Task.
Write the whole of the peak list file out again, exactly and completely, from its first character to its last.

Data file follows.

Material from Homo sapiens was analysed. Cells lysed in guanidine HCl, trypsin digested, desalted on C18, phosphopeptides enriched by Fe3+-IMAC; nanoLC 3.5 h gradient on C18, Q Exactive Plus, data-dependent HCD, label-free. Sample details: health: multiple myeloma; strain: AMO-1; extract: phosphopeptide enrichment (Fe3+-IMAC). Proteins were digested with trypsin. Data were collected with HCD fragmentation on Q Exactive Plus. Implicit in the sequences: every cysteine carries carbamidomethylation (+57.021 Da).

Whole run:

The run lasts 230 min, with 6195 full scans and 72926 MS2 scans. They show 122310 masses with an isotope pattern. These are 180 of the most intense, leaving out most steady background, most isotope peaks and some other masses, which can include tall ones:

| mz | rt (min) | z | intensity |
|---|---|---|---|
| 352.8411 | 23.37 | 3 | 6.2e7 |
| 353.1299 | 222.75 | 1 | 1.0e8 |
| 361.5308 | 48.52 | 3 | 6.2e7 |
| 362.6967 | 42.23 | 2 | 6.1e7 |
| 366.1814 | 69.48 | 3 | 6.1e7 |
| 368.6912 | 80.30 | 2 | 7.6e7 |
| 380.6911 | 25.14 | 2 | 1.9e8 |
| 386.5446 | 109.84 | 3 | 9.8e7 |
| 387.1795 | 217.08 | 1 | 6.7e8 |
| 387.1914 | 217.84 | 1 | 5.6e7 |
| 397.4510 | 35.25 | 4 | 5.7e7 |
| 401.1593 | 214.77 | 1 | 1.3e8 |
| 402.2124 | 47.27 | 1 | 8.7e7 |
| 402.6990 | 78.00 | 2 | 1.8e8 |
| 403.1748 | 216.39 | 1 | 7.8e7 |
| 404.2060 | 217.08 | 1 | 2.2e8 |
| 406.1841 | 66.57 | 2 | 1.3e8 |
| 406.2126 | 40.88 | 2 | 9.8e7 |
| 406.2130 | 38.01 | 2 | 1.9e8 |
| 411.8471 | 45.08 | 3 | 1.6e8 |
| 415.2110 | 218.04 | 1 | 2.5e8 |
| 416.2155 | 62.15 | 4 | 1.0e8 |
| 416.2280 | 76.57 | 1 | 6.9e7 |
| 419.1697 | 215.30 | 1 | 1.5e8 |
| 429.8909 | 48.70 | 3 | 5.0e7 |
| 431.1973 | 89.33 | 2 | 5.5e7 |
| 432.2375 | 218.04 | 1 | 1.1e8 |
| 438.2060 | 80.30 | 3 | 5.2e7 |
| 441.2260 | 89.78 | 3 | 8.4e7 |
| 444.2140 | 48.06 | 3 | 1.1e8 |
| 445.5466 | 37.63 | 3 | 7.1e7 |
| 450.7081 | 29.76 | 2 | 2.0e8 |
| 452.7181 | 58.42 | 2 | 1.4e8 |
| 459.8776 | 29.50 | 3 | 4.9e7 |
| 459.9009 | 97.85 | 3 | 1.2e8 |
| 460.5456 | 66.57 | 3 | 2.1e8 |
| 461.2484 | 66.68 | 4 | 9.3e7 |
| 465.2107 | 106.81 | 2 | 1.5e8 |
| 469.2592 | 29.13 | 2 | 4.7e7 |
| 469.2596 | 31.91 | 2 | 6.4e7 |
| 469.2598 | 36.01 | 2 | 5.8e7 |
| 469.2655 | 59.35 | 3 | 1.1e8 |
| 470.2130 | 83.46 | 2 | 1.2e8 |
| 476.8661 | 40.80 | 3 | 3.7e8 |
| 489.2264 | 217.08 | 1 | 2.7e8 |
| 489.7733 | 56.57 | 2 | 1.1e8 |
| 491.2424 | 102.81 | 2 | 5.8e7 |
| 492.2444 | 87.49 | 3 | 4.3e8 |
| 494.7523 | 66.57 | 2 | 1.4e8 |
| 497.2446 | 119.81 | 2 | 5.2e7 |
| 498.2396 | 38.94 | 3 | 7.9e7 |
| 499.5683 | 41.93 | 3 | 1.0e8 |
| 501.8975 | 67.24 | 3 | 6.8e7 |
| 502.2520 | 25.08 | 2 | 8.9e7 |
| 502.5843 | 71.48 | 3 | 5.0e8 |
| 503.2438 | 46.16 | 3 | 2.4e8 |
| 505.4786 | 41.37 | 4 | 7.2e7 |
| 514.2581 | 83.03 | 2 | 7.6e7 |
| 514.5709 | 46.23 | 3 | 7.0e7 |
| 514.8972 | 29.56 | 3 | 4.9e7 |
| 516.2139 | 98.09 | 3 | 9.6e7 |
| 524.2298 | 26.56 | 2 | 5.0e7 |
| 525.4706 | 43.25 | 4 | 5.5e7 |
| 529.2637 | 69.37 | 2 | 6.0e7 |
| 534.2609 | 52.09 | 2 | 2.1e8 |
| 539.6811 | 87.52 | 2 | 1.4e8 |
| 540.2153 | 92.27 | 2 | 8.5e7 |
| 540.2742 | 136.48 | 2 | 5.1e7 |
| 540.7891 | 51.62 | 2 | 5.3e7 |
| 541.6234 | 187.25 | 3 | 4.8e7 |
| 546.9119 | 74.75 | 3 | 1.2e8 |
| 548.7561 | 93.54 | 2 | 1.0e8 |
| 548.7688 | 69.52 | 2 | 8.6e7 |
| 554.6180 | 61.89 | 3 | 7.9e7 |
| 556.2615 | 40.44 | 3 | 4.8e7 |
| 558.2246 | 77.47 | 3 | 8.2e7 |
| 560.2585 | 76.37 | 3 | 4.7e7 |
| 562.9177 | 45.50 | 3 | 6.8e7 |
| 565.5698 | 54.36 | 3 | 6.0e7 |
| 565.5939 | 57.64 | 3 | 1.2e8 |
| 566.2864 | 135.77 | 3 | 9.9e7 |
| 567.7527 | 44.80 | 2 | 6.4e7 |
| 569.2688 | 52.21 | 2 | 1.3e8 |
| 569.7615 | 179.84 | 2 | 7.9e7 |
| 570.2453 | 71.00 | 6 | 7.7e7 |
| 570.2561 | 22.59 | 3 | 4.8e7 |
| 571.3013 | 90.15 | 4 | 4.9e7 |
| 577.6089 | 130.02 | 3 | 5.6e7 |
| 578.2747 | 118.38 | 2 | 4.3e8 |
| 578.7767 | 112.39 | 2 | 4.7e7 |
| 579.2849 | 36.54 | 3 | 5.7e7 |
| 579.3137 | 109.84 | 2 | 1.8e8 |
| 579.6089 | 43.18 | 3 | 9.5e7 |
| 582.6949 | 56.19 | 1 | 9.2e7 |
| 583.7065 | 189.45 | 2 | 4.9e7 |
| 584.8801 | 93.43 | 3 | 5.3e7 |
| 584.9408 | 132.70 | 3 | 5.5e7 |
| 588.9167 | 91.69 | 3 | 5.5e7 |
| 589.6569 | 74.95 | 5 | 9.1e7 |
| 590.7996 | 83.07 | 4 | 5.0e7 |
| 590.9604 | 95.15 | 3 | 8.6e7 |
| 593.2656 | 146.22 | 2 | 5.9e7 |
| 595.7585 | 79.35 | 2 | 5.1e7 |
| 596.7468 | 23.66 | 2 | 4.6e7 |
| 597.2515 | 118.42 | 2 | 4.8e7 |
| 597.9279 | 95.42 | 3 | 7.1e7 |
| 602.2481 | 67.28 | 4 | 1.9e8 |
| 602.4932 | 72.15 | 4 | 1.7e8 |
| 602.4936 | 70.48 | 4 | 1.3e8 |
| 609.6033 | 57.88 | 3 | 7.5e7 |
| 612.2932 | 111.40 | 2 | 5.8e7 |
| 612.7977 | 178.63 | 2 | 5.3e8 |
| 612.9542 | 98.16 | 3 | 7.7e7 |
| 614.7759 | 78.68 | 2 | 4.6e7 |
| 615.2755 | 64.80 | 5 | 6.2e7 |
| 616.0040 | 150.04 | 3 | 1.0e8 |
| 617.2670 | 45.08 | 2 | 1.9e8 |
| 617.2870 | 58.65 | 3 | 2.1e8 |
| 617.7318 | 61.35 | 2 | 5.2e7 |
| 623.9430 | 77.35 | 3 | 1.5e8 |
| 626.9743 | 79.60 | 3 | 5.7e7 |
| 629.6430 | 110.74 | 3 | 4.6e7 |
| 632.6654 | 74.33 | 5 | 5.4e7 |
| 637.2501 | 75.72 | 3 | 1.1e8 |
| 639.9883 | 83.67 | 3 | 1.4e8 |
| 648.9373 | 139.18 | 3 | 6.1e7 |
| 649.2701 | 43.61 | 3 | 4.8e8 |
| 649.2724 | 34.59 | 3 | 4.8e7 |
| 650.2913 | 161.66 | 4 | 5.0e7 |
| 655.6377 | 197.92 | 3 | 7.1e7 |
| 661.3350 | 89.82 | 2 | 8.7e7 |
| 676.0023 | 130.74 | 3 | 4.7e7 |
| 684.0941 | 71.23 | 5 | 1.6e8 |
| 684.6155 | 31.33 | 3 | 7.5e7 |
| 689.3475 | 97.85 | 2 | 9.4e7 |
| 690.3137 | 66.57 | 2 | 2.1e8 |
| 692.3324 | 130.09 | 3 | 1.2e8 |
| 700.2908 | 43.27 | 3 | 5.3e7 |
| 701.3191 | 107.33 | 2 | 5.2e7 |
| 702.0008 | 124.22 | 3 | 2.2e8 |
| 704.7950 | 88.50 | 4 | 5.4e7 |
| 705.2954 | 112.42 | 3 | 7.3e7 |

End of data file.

Material from Homo sapiens was analysed. Cells lysed in guanidine HCl, trypsin digested, desalted on C18, phosphopeptides enriched by Fe3+-IMAC; nanoLC 3.5 h gradient on C18, Q Exactive Plus, data-dependent HCD, label-free. Sample details: health: multiple myeloma; strain: AMO-1; extract: phosphopeptide enrichment (Fe3+-IMAC). Proteins were digested with trypsin. Data were collected with HCD fragmentation on Q Exactive Plus. Implicit in the sequences: every cysteine carries carbamidomethylation (+57.021 Da).

Whole run:

The run lasts 230 min, with 6195 full scans and 72926 MS2 scans. They show 122310 masses with an isotope pattern. These are 180 of the most intense, leaving out most steady background, most isotope peaks and some other masses, which can include tall ones:

| mz | rt (min) | z | intensity |
|---|---|---|---|
| 352.8411 | 23.37 | 3 | 6.2e7 |
| 353.1299 | 222.75 | 1 | 1.0e8 |
| 361.5308 | 48.52 | 3 | 6.2e7 |
| 362.6967 | 42.23 | 2 | 6.1e7 |
| 366.1814 | 69.48 | 3 | 6.1e7 |
| 368.6912 | 80.30 | 2 | 7.6e7 |
| 380.6911 | 25.14 | 2 | 1.9e8 |
| 386.5446 | 109.84 | 3 | 9.8e7 |
| 387.1795 | 217.08 | 1 | 6.7e8 |
| 387.1914 | 217.84 | 1 | 5.6e7 |
| 397.4510 | 35.25 | 4 | 5.7e7 |
| 401.1593 | 214.77 | 1 | 1.3e8 |
| 402.2124 | 47.27 | 1 | 8.7e7 |
| 402.6990 | 78.00 | 2 | 1.8e8 |
| 403.1748 | 216.39 | 1 | 7.8e7 |
| 404.2060 | 217.08 | 1 | 2.2e8 |
| 406.1841 | 66.57 | 2 | 1.3e8 |
| 406.2126 | 40.88 | 2 | 9.8e7 |
| 406.2130 | 38.01 | 2 | 1.9e8 |
| 411.8471 | 45.08 | 3 | 1.6e8 |
| 415.2110 | 218.04 | 1 | 2.5e8 |
| 416.2155 | 62.15 | 4 | 1.0e8 |
| 416.2280 | 76.57 | 1 | 6.9e7 |
| 419.1697 | 215.30 | 1 | 1.5e8 |
| 429.8909 | 48.70 | 3 | 5.0e7 |
| 431.1973 | 89.33 | 2 | 5.5e7 |
| 432.2375 | 218.04 | 1 | 1.1e8 |
| 438.2060 | 80.30 | 3 | 5.2e7 |
| 441.2260 | 89.78 | 3 | 8.4e7 |
| 444.2140 | 48.06 | 3 | 1.1e8 |
| 445.5466 | 37.63 | 3 | 7.1e7 |
| 450.7081 | 29.76 | 2 | 2.0e8 |
| 452.7181 | 58.42 | 2 | 1.4e8 |
| 459.8776 | 29.50 | 3 | 4.9e7 |
| 459.9009 | 97.85 | 3 | 1.2e8 |
| 460.5456 | 66.57 | 3 | 2.1e8 |
| 461.2484 | 66.68 | 4 | 9.3e7 |
| 465.2107 | 106.81 | 2 | 1.5e8 |
| 469.2592 | 29.13 | 2 | 4.7e7 |
| 469.2596 | 31.91 | 2 | 6.4e7 |
| 469.2598 | 36.01 | 2 | 5.8e7 |
| 469.2655 | 59.35 | 3 | 1.1e8 |
| 470.2130 | 83.46 | 2 | 1.2e8 |
| 476.8661 | 40.80 | 3 | 3.7e8 |
| 489.2264 | 217.08 | 1 | 2.7e8 |
| 489.7733 | 56.57 | 2 | 1.1e8 |
| 491.2424 | 102.81 | 2 | 5.8e7 |
| 492.2444 | 87.49 | 3 | 4.3e8 |
| 494.7523 | 66.57 | 2 | 1.4e8 |
| 497.2446 | 119.81 | 2 | 5.2e7 |
| 498.2396 | 38.94 | 3 | 7.9e7 |
| 499.5683 | 41.93 | 3 | 1.0e8 |
| 501.8975 | 67.24 | 3 | 6.8e7 |
| 502.2520 | 25.08 | 2 | 8.9e7 |
| 502.5843 | 71.48 | 3 | 5.0e8 |
| 503.2438 | 46.16 | 3 | 2.4e8 |
| 505.4786 | 41.37 | 4 | 7.2e7 |
| 514.2581 | 83.03 | 2 | 7.6e7 |
| 514.5709 | 46.23 | 3 | 7.0e7 |
| 514.8972 | 29.56 | 3 | 4.9e7 |
| 516.2139 | 98.09 | 3 | 9.6e7 |
| 524.2298 | 26.56 | 2 | 5.0e7 |
| 525.4706 | 43.25 | 4 | 5.5e7 |
| 529.2637 | 69.37 | 2 | 6.0e7 |
| 534.2609 | 52.09 | 2 | 2.1e8 |
| 539.6811 | 87.52 | 2 | 1.4e8 |
| 540.2153 | 92.27 | 2 | 8.5e7 |
| 540.2742 | 136.48 | 2 | 5.1e7 |
| 540.7891 | 51.62 | 2 | 5.3e7 |
| 541.6234 | 187.25 | 3 | 4.8e7 |
| 546.9119 | 74.75 | 3 | 1.2e8 |
| 548.7561 | 93.54 | 2 | 1.0e8 |
| 548.7688 | 69.52 | 2 | 8.6e7 |
| 554.6180 | 61.89 | 3 | 7.9e7 |
| 556.2615 | 40.44 | 3 | 4.8e7 |
| 558.2246 | 77.47 | 3 | 8.2e7 |
| 560.2585 | 76.37 | 3 | 4.7e7 |
| 562.9177 | 45.50 | 3 | 6.8e7 |
| 565.5698 | 54.36 | 3 | 6.0e7 |
| 565.5939 | 57.64 | 3 | 1.2e8 |
| 566.2864 | 135.77 | 3 | 9.9e7 |
| 567.7527 | 44.80 | 2 | 6.4e7 |
| 569.2688 | 52.21 | 2 | 1.3e8 |
| 569.7615 | 179.84 | 2 | 7.9e7 |
| 570.2453 | 71.00 | 6 | 7.7e7 |
| 570.2561 | 22.59 | 3 | 4.8e7 |
| 571.3013 | 90.15 | 4 | 4.9e7 |
| 577.6089 | 130.02 | 3 | 5.6e7 |
| 578.2747 | 118.38 | 2 | 4.3e8 |
| 578.7767 | 112.39 | 2 | 4.7e7 |
| 579.2849 | 36.54 | 3 | 5.7e7 |
| 579.3137 | 109.84 | 2 | 1.8e8 |
| 579.6089 | 43.18 | 3 | 9.5e7 |
| 582.6949 | 56.19 | 1 | 9.2e7 |
| 583.7065 | 189.45 | 2 | 4.9e7 |
| 584.8801 | 93.43 | 3 | 5.3e7 |
| 584.9408 | 132.70 | 3 | 5.5e7 |
| 588.9167 | 91.69 | 3 | 5.5e7 |
| 589.6569 | 74.95 | 5 | 9.1e7 |
| 590.7996 | 83.07 | 4 | 5.0e7 |
| 590.9604 | 95.15 | 3 | 8.6e7 |
| 593.2656 | 146.22 | 2 | 5.9e7 |
| 595.7585 | 79.35 | 2 | 5.1e7 |
| 596.7468 | 23.66 | 2 | 4.6e7 |
| 597.2515 | 118.42 | 2 | 4.8e7 |
| 597.9279 | 95.42 | 3 | 7.1e7 |
| 602.2481 | 67.28 | 4 | 1.9e8 |
| 602.4932 | 72.15 | 4 | 1.7e8 |
| 602.4936 | 70.48 | 4 | 1.3e8 |
| 609.6033 | 57.88 | 3 | 7.5e7 |
| 612.2932 | 111.40 | 2 | 5.8e7 |
| 612.7977 | 178.63 | 2 | 5.3e8 |
| 612.9542 | 98.16 | 3 | 7.7e7 |
| 614.7759 | 78.68 | 2 | 4.6e7 |
| 615.2755 | 64.80 | 5 | 6.2e7 |
| 616.0040 | 150.04 | 3 | 1.0e8 |
| 617.2670 | 45.08 | 2 | 1.9e8 |
| 617.2870 | 58.65 | 3 | 2.1e8 |
| 617.7318 | 61.35 | 2 | 5.2e7 |
| 623.9430 | 77.35 | 3 | 1.5e8 |
| 626.9743 | 79.60 | 3 | 5.7e7 |
| 629.6430 | 110.74 | 3 | 4.6e7 |
| 632.6654 | 74.33 | 5 | 5.4e7 |
| 637.2501 | 75.72 | 3 | 1.1e8 |
| 639.9883 | 83.67 | 3 | 1.4e8 |
| 648.9373 | 139.18 | 3 | 6.1e7 |
| 649.2701 | 43.61 | 3 | 4.8e8 |
| 649.2724 | 34.59 | 3 | 4.8e7 |
| 650.2913 | 161.66 | 4 | 5.0e7 |
| 655.6377 | 197.92 | 3 | 7.1e7 |
| 661.3350 | 89.82 | 2 | 8.7e7 |
| 676.0023 | 130.74 | 3 | 4.7e7 |
| 684.0941 | 71.23 | 5 | 1.6e8 |
| 684.6155 | 31.33 | 3 | 7.5e7 |
| 689.3475 | 97.85 | 2 | 9.4e7 |
| 690.3137 | 66.57 | 2 | 2.1e8 |
| 692.3324 | 130.09 | 3 | 1.2e8 |
| 700.2908 | 43.27 | 3 | 5.3e7 |
| 701.3191 | 107.33 | 2 | 5.2e7 |
| 702.0008 | 124.22 | 3 | 2.2e8 |
| 704.7950 | 88.50 | 4 | 5.4e7 |
| 705.2954 | 112.42 | 3 | 7.3e7 |